||<p>Repeat assessments serve an important role, as they ensure that claimants are receiving
the amount of benefit that correctly reflects the extent of the impact that their
disability or health condition has on their functional ability. However, we recognise
that some people have severe conditions that are unlikely to change.</p><p> </p><p>As
outlined in the Health & Disability White Paper, we are testing a Severe Disability
Group so those with severe and lifelong conditions that are unlikely to improve can
benefit from a simplified process without ever needing to complete a detailed application
form or go through a face-to-face assessment or frequent re-assessments. It is being
tested on a small scale across a range of health conditions to make sure it works
as intended.</p><p> </p><p>We have also made changes to reduce unnecessary reassessments.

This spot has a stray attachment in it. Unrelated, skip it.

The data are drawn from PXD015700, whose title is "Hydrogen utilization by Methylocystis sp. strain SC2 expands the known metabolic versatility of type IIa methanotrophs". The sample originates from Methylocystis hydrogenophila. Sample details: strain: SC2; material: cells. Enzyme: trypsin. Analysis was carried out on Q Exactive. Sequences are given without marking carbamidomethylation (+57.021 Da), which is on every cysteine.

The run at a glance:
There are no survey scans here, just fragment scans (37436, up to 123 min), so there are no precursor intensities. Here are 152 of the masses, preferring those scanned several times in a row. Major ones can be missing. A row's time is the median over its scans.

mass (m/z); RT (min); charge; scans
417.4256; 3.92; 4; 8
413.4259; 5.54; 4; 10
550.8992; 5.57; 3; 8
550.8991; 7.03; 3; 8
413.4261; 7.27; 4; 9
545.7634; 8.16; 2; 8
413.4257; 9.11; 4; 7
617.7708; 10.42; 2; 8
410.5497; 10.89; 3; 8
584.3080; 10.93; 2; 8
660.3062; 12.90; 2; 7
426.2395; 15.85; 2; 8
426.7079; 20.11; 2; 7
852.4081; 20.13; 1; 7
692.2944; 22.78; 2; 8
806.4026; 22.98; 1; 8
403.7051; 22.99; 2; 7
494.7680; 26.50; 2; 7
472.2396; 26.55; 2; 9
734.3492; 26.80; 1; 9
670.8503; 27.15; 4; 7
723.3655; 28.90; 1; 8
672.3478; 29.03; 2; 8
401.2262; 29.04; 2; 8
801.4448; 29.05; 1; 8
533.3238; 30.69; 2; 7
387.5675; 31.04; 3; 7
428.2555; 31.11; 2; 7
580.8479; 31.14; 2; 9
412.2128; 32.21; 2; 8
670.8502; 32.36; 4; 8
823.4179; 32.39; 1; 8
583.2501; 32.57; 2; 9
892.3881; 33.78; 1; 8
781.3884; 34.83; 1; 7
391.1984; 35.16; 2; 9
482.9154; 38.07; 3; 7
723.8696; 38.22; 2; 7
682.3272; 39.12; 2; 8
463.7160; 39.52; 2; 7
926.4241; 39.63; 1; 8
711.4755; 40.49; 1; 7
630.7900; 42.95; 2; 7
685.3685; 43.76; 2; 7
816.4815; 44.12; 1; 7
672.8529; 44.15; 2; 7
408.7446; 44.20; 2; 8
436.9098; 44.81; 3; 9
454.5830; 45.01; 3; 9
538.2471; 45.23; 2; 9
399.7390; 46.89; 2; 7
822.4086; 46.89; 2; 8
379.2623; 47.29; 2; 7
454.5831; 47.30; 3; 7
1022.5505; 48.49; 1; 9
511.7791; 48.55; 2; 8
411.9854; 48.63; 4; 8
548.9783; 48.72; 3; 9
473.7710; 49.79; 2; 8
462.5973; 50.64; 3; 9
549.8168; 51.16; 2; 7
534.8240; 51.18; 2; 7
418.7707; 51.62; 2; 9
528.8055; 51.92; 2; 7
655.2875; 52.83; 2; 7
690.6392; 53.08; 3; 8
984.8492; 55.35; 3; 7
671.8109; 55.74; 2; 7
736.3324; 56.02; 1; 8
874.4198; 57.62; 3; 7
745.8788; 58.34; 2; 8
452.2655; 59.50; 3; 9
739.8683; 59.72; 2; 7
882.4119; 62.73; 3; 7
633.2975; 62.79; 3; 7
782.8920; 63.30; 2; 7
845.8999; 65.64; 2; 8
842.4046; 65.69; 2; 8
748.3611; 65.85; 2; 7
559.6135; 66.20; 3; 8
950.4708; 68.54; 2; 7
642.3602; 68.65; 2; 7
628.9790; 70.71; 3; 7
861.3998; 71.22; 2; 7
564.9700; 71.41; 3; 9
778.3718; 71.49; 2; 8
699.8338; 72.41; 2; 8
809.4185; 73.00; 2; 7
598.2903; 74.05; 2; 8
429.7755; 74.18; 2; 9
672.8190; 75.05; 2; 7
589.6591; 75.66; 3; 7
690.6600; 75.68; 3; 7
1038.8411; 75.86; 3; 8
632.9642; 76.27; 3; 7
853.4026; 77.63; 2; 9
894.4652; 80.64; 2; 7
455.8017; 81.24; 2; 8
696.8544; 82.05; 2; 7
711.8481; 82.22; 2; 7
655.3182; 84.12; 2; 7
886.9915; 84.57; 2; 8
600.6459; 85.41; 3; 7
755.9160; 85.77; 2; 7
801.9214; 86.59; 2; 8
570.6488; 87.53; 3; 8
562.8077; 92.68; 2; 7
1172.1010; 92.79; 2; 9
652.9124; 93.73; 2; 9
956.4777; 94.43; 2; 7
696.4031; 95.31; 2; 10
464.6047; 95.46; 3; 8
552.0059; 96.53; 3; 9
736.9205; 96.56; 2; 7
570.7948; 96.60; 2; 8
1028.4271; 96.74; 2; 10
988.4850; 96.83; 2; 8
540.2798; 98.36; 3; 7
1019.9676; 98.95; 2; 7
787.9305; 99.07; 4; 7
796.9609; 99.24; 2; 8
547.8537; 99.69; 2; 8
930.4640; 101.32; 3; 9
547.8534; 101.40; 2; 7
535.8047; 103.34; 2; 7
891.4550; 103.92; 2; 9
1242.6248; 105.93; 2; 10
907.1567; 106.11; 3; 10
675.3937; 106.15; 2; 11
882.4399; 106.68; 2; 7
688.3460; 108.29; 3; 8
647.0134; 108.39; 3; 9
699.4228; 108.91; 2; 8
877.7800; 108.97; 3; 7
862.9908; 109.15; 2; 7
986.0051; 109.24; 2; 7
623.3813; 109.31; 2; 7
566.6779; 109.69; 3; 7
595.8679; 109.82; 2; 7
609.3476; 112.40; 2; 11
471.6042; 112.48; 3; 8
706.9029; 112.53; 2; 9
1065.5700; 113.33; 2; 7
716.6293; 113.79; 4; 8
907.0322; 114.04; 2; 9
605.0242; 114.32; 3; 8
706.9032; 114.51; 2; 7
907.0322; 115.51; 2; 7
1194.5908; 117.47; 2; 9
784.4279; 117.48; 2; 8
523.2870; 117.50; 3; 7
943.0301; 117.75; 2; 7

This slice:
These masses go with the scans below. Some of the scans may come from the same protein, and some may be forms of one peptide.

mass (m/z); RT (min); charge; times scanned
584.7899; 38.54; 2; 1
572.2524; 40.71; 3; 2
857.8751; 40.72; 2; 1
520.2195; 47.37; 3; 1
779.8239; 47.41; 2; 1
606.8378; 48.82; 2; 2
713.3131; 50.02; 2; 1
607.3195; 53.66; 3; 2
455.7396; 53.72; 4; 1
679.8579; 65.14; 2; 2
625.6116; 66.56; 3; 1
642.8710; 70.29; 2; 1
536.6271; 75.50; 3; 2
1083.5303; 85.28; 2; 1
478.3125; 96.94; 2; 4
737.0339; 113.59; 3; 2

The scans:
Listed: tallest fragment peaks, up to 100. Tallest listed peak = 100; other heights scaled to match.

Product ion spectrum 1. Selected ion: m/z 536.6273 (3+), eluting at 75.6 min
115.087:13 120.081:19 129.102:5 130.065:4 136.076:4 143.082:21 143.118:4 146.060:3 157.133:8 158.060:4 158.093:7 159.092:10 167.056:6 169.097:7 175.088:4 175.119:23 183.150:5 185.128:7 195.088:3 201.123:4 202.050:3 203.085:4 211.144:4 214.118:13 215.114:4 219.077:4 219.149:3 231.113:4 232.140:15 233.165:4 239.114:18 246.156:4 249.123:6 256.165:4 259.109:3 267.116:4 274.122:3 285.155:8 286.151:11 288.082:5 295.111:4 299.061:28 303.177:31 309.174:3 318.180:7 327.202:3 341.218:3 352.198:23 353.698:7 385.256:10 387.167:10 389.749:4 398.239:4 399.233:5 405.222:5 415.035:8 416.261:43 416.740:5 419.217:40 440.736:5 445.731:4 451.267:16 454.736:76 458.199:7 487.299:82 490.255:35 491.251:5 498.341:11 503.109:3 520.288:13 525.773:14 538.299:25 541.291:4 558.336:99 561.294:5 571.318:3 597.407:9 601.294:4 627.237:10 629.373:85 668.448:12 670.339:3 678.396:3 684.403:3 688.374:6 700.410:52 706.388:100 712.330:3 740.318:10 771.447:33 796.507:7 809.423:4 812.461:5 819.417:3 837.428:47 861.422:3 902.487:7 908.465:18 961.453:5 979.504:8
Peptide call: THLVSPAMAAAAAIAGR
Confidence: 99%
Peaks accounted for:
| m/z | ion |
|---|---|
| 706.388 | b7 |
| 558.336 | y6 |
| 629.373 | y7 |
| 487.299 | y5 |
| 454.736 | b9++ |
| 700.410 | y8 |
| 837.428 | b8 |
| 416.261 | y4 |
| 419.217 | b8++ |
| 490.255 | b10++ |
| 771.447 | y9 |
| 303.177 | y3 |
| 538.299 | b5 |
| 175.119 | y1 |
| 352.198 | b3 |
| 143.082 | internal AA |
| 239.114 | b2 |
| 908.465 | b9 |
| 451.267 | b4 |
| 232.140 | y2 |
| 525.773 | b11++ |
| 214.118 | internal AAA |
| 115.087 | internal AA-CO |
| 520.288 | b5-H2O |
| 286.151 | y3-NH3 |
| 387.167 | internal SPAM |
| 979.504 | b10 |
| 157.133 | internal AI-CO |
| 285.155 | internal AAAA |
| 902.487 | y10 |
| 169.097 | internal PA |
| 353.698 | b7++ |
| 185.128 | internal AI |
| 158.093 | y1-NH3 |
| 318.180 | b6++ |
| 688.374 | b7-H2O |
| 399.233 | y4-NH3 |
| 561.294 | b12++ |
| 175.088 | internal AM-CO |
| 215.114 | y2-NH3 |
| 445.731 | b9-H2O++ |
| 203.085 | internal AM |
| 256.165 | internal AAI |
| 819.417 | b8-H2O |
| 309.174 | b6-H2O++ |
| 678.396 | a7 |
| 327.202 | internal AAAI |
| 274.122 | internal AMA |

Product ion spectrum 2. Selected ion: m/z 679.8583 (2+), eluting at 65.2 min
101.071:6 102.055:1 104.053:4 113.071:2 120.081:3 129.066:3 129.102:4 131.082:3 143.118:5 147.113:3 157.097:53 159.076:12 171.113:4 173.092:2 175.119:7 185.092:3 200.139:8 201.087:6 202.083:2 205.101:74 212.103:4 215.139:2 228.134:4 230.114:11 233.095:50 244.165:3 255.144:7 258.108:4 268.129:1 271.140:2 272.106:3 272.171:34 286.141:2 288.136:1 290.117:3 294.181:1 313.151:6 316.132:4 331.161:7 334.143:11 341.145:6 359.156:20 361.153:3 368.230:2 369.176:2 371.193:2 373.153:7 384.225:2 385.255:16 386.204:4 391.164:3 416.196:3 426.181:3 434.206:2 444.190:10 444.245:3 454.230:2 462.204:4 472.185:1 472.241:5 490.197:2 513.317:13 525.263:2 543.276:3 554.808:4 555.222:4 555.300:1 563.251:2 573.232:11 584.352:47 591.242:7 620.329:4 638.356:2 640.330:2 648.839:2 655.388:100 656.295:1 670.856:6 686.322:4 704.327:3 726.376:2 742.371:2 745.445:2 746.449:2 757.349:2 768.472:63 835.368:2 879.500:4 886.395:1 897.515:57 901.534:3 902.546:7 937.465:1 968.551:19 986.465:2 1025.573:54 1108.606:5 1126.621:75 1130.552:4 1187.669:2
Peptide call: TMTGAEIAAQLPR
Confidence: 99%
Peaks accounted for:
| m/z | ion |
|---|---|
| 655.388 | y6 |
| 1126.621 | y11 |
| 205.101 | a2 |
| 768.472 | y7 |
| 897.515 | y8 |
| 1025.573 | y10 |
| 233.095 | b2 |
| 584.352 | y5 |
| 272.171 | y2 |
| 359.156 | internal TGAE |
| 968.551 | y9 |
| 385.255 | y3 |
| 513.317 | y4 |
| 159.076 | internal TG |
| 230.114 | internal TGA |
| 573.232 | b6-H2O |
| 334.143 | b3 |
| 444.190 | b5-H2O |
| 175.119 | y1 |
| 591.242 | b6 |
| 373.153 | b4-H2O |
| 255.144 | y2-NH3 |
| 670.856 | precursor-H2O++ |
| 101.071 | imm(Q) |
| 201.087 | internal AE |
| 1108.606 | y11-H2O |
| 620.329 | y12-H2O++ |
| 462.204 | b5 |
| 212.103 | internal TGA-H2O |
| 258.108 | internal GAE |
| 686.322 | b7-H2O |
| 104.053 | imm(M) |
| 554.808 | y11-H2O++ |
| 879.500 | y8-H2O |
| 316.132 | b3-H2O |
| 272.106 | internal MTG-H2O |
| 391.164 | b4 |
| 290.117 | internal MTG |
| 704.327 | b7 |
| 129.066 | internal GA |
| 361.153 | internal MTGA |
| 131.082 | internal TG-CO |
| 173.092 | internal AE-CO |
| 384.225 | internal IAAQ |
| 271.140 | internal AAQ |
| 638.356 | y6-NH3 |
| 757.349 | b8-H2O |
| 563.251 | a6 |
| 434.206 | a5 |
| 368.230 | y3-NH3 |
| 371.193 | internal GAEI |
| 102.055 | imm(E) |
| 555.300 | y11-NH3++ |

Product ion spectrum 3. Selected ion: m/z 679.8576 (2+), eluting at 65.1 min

For instance, the Severe Conditions Criteria (SCC) were introduced in 2017 and are
applied during the Work Capability Assessment (WCA). They identify claimants who have
severe disabling lifelong conditions that will never improve, and whose level of function
would always mean that they are unlikely ever to be able to move into work. Claimants
who meet the SCC will not be routinely reassessed.</p><p> </p><p>For Personal Independence
Payment (PIP) claimants, we have ensured that people whose needs will not improve
and most people over State Pension age, receive an ongoing PIP award with a ‘light
touch’ review at the 10-year point. Ongoing awards can be applied to any level or
combination of award outcome, so long as the person’s needs are unlikely to change.
A review can take place sooner if a person’s needs change.</p><p> </p><p>We are committed
to supporting people with autism to access the right benefits and the right support.
This is why all assessors conducting WCAs and Personal Independence Payment (PIP)
assessments receive training on assessing people with Autistic Spectrum Disorders.</p>